“A VIRTUAL unknown will today be confirmed as the next leader of Australia’s union movement.”

So begins an article in this morning’s Herald Sun about Jeff Lawrence, the current national secretary of the Liquor, Hospitality and Miscellaneous Union (LHMU), and likely successor to Greg Combet as ACTU national secretary. You’re forgiven if you’ve not heard his name before.

Nominations for the post close at 5pm today, with reports suggesting Lawrence will slip into the top job unopposed. But according to The Australian, he didn’t have it all his own way:

Mr Lawrence, a left-winger who has Mr Combet’s blessing as his successor, has been anointed as the next ACTU secretary after a behind-the-scenes tussle with the right-wing secretary of Unions NSW, John Robertson.

Mr Robertson bowed out of the contest last month when it became clear Mr Lawrence had majority backing from left-wing unions and influential right-wing union leader Joe de Bruyn.

Lawrence’s rise to the leadership of the Australian labour movement began in 1952 in Newcastle, where he was born to Barry, a panel beater and auto mechanic, and Elaine, a typist. He graduated from high school in 1970 and finished a Arts/Law double degree at Sydney University, but rather than pursue a career as a lawyer he took a job as a research officer at the Federated Miscellaneous Workers Union (FMWU). In 1986 he became FMWU Assistant National Secretary, then in 1990 the National Secretary of the LHMU (an amalgamation of the FMWU and the Liquor Trades Union.)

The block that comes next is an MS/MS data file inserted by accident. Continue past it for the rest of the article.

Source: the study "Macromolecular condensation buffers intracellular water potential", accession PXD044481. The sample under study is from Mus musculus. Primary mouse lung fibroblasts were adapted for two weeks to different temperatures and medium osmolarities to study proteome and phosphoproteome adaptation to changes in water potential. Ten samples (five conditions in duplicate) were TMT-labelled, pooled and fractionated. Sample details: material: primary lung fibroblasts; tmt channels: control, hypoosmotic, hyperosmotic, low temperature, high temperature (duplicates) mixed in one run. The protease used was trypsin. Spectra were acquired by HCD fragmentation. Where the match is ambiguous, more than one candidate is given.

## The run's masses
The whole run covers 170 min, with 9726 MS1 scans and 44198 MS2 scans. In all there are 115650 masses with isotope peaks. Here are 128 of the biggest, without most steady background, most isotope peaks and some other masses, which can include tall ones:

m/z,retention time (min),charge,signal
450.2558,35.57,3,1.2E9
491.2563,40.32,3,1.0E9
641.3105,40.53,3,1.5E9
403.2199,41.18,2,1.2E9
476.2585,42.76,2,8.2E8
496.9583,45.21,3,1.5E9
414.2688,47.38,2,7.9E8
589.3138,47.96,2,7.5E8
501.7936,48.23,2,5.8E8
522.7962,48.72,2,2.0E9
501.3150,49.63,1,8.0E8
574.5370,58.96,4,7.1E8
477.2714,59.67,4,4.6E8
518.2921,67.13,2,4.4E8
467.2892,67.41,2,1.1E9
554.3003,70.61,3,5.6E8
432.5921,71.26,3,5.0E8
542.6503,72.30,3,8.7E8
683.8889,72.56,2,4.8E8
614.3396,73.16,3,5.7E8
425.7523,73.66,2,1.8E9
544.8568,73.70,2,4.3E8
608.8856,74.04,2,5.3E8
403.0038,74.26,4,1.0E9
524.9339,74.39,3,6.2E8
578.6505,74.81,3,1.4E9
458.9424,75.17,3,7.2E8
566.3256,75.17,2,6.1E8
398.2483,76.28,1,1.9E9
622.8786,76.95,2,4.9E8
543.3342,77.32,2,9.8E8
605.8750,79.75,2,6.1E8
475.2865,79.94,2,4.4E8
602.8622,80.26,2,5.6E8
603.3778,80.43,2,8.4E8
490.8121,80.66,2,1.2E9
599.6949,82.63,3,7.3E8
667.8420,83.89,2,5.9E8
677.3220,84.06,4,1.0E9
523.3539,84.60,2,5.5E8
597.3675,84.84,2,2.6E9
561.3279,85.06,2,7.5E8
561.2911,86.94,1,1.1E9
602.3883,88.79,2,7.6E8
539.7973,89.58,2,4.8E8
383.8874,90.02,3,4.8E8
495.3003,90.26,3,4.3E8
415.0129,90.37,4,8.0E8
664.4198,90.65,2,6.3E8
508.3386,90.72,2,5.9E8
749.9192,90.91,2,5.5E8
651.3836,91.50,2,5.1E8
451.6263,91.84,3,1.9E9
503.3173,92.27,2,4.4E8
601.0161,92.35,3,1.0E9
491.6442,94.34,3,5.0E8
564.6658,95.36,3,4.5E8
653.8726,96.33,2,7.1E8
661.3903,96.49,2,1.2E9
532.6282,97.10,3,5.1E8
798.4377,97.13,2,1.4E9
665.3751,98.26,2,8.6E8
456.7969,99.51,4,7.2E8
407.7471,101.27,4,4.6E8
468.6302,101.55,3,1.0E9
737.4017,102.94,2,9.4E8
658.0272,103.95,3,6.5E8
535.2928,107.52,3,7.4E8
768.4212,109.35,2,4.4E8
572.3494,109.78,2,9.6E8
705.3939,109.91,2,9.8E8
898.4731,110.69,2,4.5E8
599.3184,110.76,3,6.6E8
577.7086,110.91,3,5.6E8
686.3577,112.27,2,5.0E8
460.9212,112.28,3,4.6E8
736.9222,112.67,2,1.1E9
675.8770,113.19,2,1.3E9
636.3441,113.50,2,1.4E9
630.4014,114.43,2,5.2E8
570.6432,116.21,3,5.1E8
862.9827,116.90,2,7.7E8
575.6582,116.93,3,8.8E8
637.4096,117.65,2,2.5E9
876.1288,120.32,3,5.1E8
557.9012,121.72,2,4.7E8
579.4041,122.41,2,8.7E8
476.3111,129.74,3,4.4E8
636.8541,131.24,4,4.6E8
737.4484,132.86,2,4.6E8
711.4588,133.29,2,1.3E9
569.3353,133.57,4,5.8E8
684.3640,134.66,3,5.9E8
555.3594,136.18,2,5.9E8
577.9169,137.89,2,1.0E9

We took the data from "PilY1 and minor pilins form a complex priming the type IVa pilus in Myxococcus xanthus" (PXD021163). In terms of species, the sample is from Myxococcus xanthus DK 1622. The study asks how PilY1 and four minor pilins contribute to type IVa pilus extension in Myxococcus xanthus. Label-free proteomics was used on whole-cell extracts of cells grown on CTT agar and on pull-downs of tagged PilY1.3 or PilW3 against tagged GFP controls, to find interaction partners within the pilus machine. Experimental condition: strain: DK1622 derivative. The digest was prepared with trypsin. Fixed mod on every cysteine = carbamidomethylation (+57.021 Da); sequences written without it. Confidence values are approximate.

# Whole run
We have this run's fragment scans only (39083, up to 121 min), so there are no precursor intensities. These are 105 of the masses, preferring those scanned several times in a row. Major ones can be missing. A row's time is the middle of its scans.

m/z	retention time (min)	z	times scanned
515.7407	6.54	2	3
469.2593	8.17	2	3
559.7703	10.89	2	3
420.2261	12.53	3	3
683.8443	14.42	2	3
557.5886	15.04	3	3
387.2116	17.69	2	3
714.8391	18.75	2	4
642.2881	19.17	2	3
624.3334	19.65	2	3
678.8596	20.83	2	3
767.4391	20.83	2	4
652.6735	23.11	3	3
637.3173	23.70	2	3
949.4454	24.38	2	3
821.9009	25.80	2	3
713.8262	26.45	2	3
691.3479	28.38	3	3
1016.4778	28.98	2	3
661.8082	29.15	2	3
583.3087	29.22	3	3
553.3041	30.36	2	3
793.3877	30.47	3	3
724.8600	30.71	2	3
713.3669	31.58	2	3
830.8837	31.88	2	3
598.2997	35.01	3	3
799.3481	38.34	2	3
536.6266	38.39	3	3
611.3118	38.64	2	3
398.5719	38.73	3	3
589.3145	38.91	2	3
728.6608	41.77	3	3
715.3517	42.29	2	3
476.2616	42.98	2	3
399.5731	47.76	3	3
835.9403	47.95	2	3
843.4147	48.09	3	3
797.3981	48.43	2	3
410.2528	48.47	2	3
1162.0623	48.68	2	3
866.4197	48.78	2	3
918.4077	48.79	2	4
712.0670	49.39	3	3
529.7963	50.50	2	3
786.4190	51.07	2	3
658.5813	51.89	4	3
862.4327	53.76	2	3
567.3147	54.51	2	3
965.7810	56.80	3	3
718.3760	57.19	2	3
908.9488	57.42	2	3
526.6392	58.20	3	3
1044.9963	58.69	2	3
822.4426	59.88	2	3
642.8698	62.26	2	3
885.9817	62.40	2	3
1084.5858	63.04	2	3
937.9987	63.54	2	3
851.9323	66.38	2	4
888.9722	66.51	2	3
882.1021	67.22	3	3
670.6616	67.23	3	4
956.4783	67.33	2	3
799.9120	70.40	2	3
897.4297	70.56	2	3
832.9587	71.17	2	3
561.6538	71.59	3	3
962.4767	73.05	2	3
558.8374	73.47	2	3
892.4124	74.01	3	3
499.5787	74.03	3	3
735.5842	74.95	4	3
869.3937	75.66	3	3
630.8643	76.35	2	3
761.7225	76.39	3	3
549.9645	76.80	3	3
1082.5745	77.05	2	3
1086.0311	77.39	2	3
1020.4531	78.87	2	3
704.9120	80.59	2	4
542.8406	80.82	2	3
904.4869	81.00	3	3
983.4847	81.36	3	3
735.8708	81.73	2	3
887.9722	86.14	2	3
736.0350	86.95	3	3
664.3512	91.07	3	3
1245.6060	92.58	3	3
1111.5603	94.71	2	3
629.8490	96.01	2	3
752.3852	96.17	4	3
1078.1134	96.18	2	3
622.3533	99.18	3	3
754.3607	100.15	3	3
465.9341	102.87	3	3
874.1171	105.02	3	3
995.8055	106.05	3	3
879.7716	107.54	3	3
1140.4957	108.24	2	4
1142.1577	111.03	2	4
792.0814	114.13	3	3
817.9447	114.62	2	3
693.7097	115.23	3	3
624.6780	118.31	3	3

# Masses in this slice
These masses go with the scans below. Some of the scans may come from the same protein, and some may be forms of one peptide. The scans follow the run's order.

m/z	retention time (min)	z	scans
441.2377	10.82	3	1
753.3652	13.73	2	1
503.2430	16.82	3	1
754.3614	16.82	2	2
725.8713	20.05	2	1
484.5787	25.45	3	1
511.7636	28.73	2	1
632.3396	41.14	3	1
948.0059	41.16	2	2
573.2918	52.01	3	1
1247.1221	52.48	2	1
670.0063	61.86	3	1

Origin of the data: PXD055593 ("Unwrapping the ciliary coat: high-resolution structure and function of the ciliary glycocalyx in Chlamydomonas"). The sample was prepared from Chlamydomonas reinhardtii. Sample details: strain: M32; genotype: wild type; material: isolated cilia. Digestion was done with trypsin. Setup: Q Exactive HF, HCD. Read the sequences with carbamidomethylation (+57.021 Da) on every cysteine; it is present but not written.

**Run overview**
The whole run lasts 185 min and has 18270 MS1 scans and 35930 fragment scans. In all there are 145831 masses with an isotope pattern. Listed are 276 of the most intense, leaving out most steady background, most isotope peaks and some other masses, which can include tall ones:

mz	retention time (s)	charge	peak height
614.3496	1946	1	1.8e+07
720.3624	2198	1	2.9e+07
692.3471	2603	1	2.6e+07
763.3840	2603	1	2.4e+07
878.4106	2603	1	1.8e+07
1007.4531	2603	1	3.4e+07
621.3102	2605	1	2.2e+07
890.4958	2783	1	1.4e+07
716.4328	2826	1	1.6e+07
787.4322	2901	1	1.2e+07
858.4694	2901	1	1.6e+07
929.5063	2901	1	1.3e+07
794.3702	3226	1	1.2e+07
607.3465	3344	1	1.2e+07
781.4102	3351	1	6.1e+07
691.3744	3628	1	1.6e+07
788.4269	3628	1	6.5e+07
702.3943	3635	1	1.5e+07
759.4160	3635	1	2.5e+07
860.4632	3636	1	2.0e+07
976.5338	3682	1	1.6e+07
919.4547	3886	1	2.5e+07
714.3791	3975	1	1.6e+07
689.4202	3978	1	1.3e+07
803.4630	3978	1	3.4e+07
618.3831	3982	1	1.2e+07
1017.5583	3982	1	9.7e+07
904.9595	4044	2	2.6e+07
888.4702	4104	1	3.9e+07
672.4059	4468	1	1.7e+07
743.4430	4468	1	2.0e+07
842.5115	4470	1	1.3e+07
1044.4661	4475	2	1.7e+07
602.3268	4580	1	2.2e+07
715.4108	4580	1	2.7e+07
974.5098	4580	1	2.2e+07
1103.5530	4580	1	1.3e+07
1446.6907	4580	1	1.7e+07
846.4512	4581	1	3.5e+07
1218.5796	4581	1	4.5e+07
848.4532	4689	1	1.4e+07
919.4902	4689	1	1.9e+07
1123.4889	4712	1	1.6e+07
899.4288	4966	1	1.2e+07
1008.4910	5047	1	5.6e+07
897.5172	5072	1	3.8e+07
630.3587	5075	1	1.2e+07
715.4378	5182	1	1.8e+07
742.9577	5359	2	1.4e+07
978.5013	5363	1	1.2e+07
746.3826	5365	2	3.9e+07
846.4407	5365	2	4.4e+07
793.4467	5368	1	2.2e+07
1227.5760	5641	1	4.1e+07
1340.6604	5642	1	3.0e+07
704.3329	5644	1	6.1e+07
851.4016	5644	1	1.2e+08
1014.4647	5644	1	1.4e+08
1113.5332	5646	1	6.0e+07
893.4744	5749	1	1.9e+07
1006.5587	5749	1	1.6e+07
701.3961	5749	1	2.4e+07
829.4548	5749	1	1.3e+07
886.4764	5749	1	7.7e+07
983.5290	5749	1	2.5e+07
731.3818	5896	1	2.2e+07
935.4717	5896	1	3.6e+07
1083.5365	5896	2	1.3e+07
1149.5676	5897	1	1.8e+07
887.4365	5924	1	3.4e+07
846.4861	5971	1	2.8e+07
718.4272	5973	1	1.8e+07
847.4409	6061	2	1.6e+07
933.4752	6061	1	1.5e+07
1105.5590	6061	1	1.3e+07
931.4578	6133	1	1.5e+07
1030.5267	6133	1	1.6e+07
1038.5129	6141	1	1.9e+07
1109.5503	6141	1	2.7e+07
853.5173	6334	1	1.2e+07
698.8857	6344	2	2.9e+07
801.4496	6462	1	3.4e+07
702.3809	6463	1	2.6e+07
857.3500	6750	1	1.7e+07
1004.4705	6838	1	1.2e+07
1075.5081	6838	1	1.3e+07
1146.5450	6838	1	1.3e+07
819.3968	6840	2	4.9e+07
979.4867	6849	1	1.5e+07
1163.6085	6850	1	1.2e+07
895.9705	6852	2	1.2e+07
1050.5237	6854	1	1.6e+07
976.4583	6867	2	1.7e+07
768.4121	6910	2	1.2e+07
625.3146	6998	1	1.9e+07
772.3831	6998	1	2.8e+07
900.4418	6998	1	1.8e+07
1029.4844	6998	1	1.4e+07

Today, he looks set to add National Secretary of the ACTU to his CV. Yet, who is he? Unlike Combet, he hasn’t mounted any nation-stopping industrial fights to rival Combet’s waterfront dispute or the battle to secure the entitlements of Ansett workers. While he may not have earned a lead role in an ABC mini-series (yet), some of his recent work has garnered attention.

Late last year, Lawrence and the LHMU negotiated a deal with ABC Learning Centres which won childcare workers paid tuition for further study and a national wage structure, an important step, he said, towards professionalising the industry.

More recently he took up the fight for low-paid cleaners in their bid to improve wages and working conditions, a campaign which received the enthusiastic support of 2GB’s Alan Jones, and earned Allco CEO David Coe the Golden Toilet Brush for Services Against Cleaners.

The next chapter in the Jeff Lawrence story is poised to begin. With IR topping the political agenda, his anonymity is set to evaporate. Rapidly.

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Peter Fray
Peter Fray
Editor-in-chief of Crikey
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